At Pets Lets we ask landlords to consider pets. Look at it on a case by case basis. Property Owners can 'consider pets' without feeling obliged to let to people with a dog or a cat. You can stipulate a small dog or a cat or even allow more than one pet. It is totally up to you. The layout and size of the property will also be a factor. We suggest you meet the tenants with their dog(s) or cat(s). You will know very quickly whether it will work or not.
In the pet sector, we are all working hard to make it easier to live with your pets. It takes a while to convince agents and landlords that having a dog or cat in your property, will not cause excess damage or upset your neighbours. All it takes is one bad dog owner and that landlord will never rent again to someone with a pet. Worst still, if that landlords owns a big property portfolio and is well connected in the London residential sector, then the damage done by one irresponsible owner is far greater.
Moving with your pet is emotional. Your four legged friend is part of the family. To many another child. There is now way you would leave your dog or cat behind.
To a landlord, renting out their property is a business decision devoid of emotion. It is all about the tenant being able to pay the rent. If the tenants is hardly going to be there, then minimal wear and tear to the property is more appealing. To UK landlords, having a dog in the property means damaged furniture and neighbours being woken up during the night by barking.
It is an out of date mindset. People have parties, children draw on the walls and adults vape or smoke. Most dogs sleep, exercise outside and are well behaved. Like people there is the odd exception which gives pets as tenants a bad reputation which agents and landlords remember for a long time.
Under the 1988 Road Traffic act 1988, dogs are seen as property as are some other animals such as cows, sheep and horses. Unlike injuring or killing a person with your car, running over a cat or dog or a collision with an animal, does not have to be reported.
In 2020, when nearly half the UK population has a pet and when dogs and cats are seen as people’s children and part of the family, these acts really are from Medieval Times.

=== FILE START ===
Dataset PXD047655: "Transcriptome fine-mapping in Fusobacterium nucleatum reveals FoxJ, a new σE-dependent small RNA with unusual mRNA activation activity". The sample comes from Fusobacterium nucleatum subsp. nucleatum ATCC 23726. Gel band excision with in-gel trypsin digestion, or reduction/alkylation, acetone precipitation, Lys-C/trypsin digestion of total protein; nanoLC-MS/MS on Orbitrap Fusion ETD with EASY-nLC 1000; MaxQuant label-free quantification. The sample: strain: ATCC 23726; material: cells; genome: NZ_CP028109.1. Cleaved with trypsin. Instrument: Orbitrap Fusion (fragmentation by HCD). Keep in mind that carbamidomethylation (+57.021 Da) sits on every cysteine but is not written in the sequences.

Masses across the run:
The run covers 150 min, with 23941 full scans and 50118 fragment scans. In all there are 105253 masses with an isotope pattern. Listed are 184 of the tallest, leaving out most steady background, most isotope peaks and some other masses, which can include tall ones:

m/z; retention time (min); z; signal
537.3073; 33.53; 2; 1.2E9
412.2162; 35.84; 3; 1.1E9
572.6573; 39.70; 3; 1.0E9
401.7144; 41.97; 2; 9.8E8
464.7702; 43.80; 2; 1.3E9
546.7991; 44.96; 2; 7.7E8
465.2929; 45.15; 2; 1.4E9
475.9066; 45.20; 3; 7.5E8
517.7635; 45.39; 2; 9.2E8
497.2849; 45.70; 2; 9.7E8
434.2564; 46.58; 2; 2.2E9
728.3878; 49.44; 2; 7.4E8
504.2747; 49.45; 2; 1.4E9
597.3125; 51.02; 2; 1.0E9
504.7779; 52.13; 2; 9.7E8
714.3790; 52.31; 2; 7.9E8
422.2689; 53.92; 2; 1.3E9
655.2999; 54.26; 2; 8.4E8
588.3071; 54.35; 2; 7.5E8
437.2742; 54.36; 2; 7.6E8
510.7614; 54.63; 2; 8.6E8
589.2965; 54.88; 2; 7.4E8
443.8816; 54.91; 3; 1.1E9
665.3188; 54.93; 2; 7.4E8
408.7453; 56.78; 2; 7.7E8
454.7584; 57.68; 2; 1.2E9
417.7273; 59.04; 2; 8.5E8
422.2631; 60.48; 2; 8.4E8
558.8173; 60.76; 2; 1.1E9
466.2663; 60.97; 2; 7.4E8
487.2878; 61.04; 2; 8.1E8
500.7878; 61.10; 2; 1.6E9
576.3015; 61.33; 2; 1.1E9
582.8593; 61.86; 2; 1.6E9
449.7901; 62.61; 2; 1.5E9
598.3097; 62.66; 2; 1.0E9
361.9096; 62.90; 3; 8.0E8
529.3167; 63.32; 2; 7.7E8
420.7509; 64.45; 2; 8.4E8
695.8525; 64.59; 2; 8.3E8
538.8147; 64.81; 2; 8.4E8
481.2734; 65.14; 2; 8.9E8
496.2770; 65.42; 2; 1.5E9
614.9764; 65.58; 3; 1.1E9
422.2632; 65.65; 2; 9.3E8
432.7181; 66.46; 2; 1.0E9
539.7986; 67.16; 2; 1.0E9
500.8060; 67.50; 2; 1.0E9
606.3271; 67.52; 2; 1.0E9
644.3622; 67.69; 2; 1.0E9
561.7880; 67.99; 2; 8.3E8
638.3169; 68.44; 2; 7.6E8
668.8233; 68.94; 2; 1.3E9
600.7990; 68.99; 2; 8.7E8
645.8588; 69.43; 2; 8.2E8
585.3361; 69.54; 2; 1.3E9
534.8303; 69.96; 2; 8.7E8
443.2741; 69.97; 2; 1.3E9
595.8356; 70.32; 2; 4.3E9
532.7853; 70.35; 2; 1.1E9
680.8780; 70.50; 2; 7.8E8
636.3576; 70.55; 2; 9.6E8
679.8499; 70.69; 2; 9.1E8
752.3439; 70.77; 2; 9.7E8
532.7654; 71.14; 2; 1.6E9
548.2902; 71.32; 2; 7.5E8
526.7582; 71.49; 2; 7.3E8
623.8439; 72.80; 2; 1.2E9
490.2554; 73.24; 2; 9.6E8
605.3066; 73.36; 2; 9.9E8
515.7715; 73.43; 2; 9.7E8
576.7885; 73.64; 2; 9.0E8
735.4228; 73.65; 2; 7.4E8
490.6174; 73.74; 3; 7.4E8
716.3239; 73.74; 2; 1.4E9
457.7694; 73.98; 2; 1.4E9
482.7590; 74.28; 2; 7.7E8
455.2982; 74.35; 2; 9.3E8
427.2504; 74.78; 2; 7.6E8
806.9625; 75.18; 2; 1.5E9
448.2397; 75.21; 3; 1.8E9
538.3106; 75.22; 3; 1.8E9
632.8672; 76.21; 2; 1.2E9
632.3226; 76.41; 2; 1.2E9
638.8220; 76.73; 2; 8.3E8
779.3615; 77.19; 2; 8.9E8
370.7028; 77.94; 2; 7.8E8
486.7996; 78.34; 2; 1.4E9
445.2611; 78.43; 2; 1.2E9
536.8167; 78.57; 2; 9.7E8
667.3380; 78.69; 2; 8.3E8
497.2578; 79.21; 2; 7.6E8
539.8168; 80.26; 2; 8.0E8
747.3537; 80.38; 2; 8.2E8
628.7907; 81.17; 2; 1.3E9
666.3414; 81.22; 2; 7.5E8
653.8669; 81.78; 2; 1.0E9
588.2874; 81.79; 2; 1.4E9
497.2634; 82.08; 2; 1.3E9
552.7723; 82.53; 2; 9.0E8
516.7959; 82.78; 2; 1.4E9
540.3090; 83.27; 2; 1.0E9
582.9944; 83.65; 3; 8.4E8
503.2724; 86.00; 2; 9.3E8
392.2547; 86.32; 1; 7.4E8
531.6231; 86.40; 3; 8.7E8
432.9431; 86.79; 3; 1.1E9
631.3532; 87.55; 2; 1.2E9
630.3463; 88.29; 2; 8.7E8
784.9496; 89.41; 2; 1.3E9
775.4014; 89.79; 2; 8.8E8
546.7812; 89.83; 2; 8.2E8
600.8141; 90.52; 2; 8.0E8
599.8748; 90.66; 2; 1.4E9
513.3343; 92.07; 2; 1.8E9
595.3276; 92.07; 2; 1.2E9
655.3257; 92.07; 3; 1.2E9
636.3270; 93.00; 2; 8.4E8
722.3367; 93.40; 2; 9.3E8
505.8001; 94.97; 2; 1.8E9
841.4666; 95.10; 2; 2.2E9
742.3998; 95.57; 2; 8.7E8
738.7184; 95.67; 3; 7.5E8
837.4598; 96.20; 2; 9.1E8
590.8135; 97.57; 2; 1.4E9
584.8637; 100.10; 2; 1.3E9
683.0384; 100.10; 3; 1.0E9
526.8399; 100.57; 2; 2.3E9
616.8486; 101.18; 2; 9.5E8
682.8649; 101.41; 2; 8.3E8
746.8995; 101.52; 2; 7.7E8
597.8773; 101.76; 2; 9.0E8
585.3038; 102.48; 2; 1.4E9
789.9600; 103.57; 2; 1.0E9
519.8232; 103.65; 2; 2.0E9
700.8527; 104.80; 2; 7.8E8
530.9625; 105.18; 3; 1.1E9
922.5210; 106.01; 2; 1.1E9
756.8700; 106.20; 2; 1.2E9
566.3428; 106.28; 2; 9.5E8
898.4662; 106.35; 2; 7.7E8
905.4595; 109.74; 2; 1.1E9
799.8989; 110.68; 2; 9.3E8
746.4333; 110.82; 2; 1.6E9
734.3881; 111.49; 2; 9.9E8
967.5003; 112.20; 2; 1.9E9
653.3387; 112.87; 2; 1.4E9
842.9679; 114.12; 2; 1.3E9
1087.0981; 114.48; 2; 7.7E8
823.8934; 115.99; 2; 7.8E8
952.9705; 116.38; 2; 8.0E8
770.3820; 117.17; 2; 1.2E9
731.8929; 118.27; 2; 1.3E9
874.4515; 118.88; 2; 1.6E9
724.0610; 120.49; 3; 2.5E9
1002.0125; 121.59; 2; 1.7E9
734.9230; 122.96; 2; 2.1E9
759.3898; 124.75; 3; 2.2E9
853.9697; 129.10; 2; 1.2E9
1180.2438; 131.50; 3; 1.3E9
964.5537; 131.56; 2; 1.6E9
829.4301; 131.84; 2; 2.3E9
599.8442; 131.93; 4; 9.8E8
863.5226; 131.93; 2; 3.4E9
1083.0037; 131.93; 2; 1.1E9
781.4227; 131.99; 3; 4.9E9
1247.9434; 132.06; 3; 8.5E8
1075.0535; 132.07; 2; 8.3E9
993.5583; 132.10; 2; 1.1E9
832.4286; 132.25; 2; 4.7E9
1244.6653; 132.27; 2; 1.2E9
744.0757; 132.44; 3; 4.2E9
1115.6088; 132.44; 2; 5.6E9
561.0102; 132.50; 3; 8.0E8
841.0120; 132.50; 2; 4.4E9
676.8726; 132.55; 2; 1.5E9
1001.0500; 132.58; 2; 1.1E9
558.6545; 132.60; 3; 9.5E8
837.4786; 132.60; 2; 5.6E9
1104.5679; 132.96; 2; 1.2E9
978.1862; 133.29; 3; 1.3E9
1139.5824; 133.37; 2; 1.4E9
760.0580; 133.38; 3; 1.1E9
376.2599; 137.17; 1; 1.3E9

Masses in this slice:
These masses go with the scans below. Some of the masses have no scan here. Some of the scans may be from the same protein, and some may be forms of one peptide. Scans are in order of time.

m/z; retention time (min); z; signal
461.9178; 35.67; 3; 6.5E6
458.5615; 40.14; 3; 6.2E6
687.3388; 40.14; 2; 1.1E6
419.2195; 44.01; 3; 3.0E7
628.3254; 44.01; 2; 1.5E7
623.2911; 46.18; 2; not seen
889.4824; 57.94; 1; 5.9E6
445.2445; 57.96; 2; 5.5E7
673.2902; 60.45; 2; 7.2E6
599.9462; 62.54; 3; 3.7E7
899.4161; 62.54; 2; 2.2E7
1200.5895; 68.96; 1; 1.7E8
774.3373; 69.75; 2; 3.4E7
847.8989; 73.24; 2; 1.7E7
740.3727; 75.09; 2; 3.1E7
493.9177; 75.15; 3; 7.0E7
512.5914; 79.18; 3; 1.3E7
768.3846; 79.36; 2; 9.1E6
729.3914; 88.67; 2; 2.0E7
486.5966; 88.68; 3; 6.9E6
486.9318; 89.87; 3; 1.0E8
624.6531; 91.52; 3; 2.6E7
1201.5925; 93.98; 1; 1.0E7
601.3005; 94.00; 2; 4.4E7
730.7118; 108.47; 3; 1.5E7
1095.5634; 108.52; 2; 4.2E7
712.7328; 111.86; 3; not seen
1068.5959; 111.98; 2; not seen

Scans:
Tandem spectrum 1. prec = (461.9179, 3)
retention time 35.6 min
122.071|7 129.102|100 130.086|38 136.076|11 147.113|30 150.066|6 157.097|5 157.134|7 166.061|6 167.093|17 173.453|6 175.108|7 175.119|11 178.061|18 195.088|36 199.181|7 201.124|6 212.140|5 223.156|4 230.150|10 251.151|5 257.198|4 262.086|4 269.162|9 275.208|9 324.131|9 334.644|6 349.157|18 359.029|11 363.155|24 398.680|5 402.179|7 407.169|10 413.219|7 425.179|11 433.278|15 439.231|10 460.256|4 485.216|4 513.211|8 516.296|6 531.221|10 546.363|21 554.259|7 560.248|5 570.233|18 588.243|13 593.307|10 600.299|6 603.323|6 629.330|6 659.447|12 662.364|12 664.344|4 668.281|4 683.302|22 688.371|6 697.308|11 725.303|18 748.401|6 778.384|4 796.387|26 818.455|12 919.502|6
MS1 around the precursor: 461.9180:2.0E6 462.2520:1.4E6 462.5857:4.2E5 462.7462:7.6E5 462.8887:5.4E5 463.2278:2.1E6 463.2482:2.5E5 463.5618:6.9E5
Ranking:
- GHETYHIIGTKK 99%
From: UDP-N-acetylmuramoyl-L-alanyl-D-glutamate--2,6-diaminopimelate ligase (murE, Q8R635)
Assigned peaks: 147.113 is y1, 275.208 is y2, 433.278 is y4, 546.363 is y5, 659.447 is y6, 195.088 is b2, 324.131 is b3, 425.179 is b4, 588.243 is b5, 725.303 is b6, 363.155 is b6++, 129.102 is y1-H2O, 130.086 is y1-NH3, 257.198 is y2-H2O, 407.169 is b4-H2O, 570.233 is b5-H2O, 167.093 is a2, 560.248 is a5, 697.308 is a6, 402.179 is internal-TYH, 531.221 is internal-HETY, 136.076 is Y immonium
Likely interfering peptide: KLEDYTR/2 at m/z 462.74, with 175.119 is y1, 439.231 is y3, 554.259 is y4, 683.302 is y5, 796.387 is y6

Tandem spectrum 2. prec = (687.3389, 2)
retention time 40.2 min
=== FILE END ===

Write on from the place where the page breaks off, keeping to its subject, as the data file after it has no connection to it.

In the UK, it is not against the law for a landlord or letting agent to charge an extra ‘pet rent’. In addition to you paying for your own rent, your four-legged ‘furry friend’, which is part of the family, is charged an additional rent. With some pet friendly rentals, it is not unusual to pay an extra £20-50 per month. Naturally that comes out of the pocket of people who own pets.
The 2019 Tenants Fees Act has had a negative impact on dog and cat friendly rentals in London and across UK Cities. How can you say no to dogs who wants to be part of the family. They cannot be left behind. Only 10% of London landlords offer dog friendly rentals.
London is viewed by many as a welcoming Capital for people with pets. People come from all over the world with their dogs and cats to work as well as attend University or a College. London really is a top pet-friendly relocation destination.
Research has shown that owning a pet can decrease stress, improve mood and boost opportunities to socialise. Whether to are travelling on the underground, shopping or walking in the parks and commons, if you have a dog, people will come up and talk to you. It opens up a whole new London pet friendly world.
London is a hub of pet activity. It is hard to walk in any part of London without seeing people walk their dogs. We are a pet loving nation and pets are like family and make people happy. More and more ‘boutique’ pet shops and groomers are opening across the Capital.
Britain is a nation of dog lovers. In a large Capital City like London, it’s not uncommon to see all kinds of dogs from French Bulldogs, to Cockapoo’s to Labradors to Dachshunds to Beagles running around in the parks and commons with their four-legged friends. You also see dog owners talking to each other. A great social life for all. And yet, renting in London with a dog or even a cat is difficult.